We have to start with the definition of procrastination. In general, procrastination is the gap between intention and action. You wake up with the intention to write a report. But for some reason it is aversive, and you keep putting it off. A key point--procrastination involves actively putting something off, not just letting something slide in front of it from a too-long to-do list.
Only you can tell whether you are a procrastinator. It usually involves some negative feeling when you put off a task, like anxiety or guilt.
If you think of procrastination as a trait, then we all have a certain amount within us. It's related to conscientiousness, your sense of orderliness, of dutifulness. People who are low on the trait of conscientiousness also tend to be procrastinators. But for most of us, the "procrastinating" that we do is not problematic. Most likely, we are unduly beating ourselves up for being procrastinators when the real problem is that we live in a world that is loaded with deadlines. And we're just engaging an a kind of after-the-fact task management.
College, for example, makes procrastinators of many people. Or, rather, it brings that trait out even in people who have low levels of it. There are constant deadlines, apprehension about evaluation comes with the territory, and projects are constantly being foist upon students that compete for their time.
The point is, not all deferring of tasks is procrastination. Dr. Pychyl insists that we make the distinction. There is such a thing as the planning fallacy. Most of us are overly optimistic, especially about what we are going to get done. We drag home bulging briefcases for the weekend, even if we know at some level that we can't possibly do all of it.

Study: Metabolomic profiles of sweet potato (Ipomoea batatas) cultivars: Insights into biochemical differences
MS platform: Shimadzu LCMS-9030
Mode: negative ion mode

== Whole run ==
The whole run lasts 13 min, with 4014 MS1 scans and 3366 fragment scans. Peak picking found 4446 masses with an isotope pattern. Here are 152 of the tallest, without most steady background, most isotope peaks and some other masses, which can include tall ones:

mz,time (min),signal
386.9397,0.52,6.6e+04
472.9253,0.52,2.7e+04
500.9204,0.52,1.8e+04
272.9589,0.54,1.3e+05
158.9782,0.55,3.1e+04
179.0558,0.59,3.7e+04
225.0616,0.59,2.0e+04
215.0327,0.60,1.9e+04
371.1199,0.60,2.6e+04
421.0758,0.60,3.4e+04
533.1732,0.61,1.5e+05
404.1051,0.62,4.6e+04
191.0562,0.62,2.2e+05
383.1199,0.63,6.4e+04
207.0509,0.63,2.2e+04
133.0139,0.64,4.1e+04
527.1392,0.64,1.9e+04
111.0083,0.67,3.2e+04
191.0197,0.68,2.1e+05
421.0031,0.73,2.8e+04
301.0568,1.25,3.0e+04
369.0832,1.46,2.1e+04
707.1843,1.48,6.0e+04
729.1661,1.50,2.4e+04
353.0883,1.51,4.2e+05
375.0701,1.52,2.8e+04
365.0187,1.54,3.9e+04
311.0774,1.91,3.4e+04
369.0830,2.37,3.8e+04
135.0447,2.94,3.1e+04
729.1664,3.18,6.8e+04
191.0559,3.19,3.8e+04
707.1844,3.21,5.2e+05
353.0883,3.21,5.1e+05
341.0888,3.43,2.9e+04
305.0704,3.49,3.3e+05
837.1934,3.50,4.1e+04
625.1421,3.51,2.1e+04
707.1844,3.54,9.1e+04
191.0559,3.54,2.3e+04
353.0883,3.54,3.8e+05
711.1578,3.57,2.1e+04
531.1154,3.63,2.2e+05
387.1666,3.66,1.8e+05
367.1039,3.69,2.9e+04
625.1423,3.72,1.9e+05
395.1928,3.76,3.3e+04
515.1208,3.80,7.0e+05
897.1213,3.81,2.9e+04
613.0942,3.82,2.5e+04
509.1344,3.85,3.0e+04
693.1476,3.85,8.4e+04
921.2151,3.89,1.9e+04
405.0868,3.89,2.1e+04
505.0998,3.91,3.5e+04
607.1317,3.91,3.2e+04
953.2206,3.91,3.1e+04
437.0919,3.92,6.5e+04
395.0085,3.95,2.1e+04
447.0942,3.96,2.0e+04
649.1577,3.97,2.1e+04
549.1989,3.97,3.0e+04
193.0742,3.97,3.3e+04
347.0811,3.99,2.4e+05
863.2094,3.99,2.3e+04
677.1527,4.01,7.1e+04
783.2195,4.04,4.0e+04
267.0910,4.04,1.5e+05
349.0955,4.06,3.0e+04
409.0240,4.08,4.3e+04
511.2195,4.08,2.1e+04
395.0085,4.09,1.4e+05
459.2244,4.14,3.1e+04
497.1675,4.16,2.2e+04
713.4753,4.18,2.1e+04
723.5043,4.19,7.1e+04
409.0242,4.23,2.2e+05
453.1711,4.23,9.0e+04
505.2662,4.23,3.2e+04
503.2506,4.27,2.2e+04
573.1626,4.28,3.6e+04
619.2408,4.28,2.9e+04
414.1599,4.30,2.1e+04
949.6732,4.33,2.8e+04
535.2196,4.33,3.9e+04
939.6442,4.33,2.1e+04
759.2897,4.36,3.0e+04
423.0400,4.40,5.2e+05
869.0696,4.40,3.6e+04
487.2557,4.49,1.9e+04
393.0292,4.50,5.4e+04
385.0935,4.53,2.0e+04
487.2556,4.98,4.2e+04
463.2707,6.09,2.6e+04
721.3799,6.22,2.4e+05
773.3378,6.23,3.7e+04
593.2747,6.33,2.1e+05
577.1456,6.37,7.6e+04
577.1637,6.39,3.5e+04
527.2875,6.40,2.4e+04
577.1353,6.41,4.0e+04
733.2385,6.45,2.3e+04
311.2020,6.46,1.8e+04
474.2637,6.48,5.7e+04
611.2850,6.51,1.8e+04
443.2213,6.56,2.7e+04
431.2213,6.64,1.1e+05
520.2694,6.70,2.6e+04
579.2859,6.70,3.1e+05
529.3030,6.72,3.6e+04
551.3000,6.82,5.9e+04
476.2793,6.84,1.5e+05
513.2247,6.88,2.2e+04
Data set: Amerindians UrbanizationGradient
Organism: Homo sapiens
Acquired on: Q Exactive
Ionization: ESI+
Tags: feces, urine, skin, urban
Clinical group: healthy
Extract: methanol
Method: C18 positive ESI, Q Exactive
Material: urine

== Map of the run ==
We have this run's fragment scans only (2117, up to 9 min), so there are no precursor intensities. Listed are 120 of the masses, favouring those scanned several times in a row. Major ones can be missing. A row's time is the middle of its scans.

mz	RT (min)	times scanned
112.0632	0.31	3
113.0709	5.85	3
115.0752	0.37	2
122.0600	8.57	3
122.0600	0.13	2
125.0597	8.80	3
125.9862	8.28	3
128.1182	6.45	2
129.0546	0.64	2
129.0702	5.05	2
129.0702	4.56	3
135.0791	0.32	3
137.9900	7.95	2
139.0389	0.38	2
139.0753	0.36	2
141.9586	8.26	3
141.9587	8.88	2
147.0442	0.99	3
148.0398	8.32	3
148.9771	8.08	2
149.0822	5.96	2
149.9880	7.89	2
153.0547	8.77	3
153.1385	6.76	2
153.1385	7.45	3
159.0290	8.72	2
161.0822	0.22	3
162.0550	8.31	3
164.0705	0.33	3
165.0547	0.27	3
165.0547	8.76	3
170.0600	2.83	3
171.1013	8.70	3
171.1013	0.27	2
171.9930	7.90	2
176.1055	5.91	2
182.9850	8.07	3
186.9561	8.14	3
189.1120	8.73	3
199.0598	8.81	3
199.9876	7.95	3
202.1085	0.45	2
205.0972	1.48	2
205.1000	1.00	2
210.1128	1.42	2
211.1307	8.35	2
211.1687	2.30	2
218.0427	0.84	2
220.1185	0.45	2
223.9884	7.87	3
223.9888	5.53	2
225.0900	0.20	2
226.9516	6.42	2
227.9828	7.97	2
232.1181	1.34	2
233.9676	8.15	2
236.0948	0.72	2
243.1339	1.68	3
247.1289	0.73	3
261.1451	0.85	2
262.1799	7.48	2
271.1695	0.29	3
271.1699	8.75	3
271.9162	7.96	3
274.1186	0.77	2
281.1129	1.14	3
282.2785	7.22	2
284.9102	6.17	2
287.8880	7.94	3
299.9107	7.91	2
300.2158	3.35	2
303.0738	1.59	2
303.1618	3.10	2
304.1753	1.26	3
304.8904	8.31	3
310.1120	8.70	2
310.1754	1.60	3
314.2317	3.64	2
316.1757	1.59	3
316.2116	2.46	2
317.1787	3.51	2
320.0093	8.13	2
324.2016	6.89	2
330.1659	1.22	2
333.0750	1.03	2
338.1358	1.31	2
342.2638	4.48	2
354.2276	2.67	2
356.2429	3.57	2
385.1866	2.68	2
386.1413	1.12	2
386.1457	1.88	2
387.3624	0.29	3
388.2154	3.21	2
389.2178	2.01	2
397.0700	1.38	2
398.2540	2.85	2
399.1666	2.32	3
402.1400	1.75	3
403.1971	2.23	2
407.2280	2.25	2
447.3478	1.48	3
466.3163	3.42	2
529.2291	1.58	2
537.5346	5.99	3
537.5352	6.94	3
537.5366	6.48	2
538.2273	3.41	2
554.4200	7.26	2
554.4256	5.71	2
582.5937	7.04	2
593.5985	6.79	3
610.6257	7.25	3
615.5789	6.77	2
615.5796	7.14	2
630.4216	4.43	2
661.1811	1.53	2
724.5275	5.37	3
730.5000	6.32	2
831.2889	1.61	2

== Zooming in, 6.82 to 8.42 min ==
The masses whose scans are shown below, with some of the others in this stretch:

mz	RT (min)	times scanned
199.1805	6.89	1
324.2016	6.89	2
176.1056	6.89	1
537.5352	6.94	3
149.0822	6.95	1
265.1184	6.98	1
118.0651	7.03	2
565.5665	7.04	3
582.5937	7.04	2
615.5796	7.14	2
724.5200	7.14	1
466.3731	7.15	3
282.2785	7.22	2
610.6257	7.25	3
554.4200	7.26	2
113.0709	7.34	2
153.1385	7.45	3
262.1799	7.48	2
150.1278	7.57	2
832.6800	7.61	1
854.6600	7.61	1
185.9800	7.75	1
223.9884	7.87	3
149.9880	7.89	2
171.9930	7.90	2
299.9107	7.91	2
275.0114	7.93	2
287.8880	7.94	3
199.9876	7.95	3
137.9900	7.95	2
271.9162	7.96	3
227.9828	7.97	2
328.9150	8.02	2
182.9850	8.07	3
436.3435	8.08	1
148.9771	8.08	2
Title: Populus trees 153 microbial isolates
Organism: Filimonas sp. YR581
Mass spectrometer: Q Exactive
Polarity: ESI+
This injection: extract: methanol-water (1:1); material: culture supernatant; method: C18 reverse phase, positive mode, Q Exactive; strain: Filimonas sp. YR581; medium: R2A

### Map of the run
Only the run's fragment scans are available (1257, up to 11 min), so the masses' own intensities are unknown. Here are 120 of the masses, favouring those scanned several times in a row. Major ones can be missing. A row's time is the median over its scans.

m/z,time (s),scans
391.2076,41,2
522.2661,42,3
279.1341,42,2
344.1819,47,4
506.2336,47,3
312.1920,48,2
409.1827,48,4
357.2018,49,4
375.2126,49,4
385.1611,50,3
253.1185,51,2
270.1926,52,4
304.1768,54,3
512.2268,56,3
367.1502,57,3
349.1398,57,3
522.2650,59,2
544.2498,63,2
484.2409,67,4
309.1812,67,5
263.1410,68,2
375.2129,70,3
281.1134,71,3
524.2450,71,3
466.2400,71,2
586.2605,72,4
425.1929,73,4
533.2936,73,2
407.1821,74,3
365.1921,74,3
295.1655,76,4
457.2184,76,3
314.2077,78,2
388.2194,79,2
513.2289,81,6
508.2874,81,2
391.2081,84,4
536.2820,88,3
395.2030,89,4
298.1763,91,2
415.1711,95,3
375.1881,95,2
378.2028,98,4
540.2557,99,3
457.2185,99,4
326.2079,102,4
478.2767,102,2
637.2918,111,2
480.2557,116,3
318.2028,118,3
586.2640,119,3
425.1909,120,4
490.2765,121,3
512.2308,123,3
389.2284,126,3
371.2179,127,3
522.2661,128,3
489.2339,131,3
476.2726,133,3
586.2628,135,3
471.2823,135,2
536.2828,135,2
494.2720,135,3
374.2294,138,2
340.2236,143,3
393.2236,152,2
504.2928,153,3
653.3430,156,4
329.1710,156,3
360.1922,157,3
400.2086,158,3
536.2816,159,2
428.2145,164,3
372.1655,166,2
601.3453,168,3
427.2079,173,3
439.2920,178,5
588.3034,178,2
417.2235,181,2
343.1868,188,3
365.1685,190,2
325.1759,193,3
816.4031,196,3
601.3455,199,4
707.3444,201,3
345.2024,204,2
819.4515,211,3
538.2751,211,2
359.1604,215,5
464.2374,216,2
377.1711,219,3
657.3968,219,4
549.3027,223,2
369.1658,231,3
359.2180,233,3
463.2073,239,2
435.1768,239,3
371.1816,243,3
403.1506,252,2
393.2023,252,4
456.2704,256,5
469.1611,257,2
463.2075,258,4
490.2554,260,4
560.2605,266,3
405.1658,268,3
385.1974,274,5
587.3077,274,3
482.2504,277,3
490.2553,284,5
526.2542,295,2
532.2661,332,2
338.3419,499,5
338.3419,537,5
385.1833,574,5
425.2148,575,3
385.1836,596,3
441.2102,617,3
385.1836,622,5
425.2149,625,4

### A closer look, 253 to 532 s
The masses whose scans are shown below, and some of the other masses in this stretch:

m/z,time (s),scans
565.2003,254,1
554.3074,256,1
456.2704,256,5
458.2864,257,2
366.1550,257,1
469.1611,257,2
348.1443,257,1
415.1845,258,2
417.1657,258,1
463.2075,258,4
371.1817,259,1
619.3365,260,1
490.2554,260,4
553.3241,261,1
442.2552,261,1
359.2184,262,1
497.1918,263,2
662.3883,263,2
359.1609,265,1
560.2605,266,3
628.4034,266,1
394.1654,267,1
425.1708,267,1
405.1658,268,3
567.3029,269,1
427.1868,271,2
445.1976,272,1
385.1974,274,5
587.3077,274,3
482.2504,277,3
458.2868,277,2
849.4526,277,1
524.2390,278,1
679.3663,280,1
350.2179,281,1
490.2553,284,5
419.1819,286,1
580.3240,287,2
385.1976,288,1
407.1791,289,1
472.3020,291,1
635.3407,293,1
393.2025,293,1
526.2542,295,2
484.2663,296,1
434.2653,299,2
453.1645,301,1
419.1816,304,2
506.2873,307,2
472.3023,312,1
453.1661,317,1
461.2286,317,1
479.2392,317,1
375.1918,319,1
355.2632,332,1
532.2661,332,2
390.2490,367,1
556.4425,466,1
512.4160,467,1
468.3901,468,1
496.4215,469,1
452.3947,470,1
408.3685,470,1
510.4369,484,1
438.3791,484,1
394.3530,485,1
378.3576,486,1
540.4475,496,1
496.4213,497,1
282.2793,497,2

We live in a world with lots of deadlines. We put things off as a matter of good task management, but we wind up beating ourselves up and mistakenly attribute it to procrastination. When realistically we probably put too many things on our plate.
But the waters get a bit muddy here because true procrastinators rationalize away their own self-injurious behavior by invoking the press of competing demands. Unlike the rest of us they are not de facto prioritizing their activities, they are actually actively expending mental energy to put something off.
Here's another way that not everything that looks like procrastination is procrastination. Like procrastination, depression involves a failure to act. It's one of the things that characterizes depression--lack of energy and motivation. People who are depressed are likely to beat themselves up for procrastinating, when in fact in their case procrastination is the surface symptoms of mental illness. And it must be handled differently.
So before you beat yourself up for procrastinating, check to see whether you make a career out of it. If you don't do it in most of the areas of your life, then probably you are not a procrastinator. Now you really have no excuses -- so get moving!!
Also, another fact is that "Procrastinators Perform Poorly Under Pressure".
Anyone who has scraped by a deadline may believe that they do their best work under pressure. A growing body of research, however, suggests that there is no silver lining to procrastination. Instead, people may procrastinate to stave off insecurity about failure.
Joseph R. Ferrari, Ph.D., a psychology professor at DePaul University in Chicago, has found that procrastinators usually perform more poorly than nonprocrastinators, even when he controlled for intelligence. They also perform more slowly and less accurately when carrying out difficult cognitive tasks under time constraints.
On the one hand, procrastinators enjoy the pleasure that accompanies jittery nerves before a deadline, according to Ferrari. But they also have less self-confidence than their peers. Procrastinators may exert less effort because they want people to think that they're not trying rather than believe that they are incapable.
In experiments reported in the European Journal of Personality, procrastinators completed less of a task than nonprocrastinators when given a strict time limit, but fared almost as well with more time. Ferrari believes that this reflects scaled back efforts under pressure.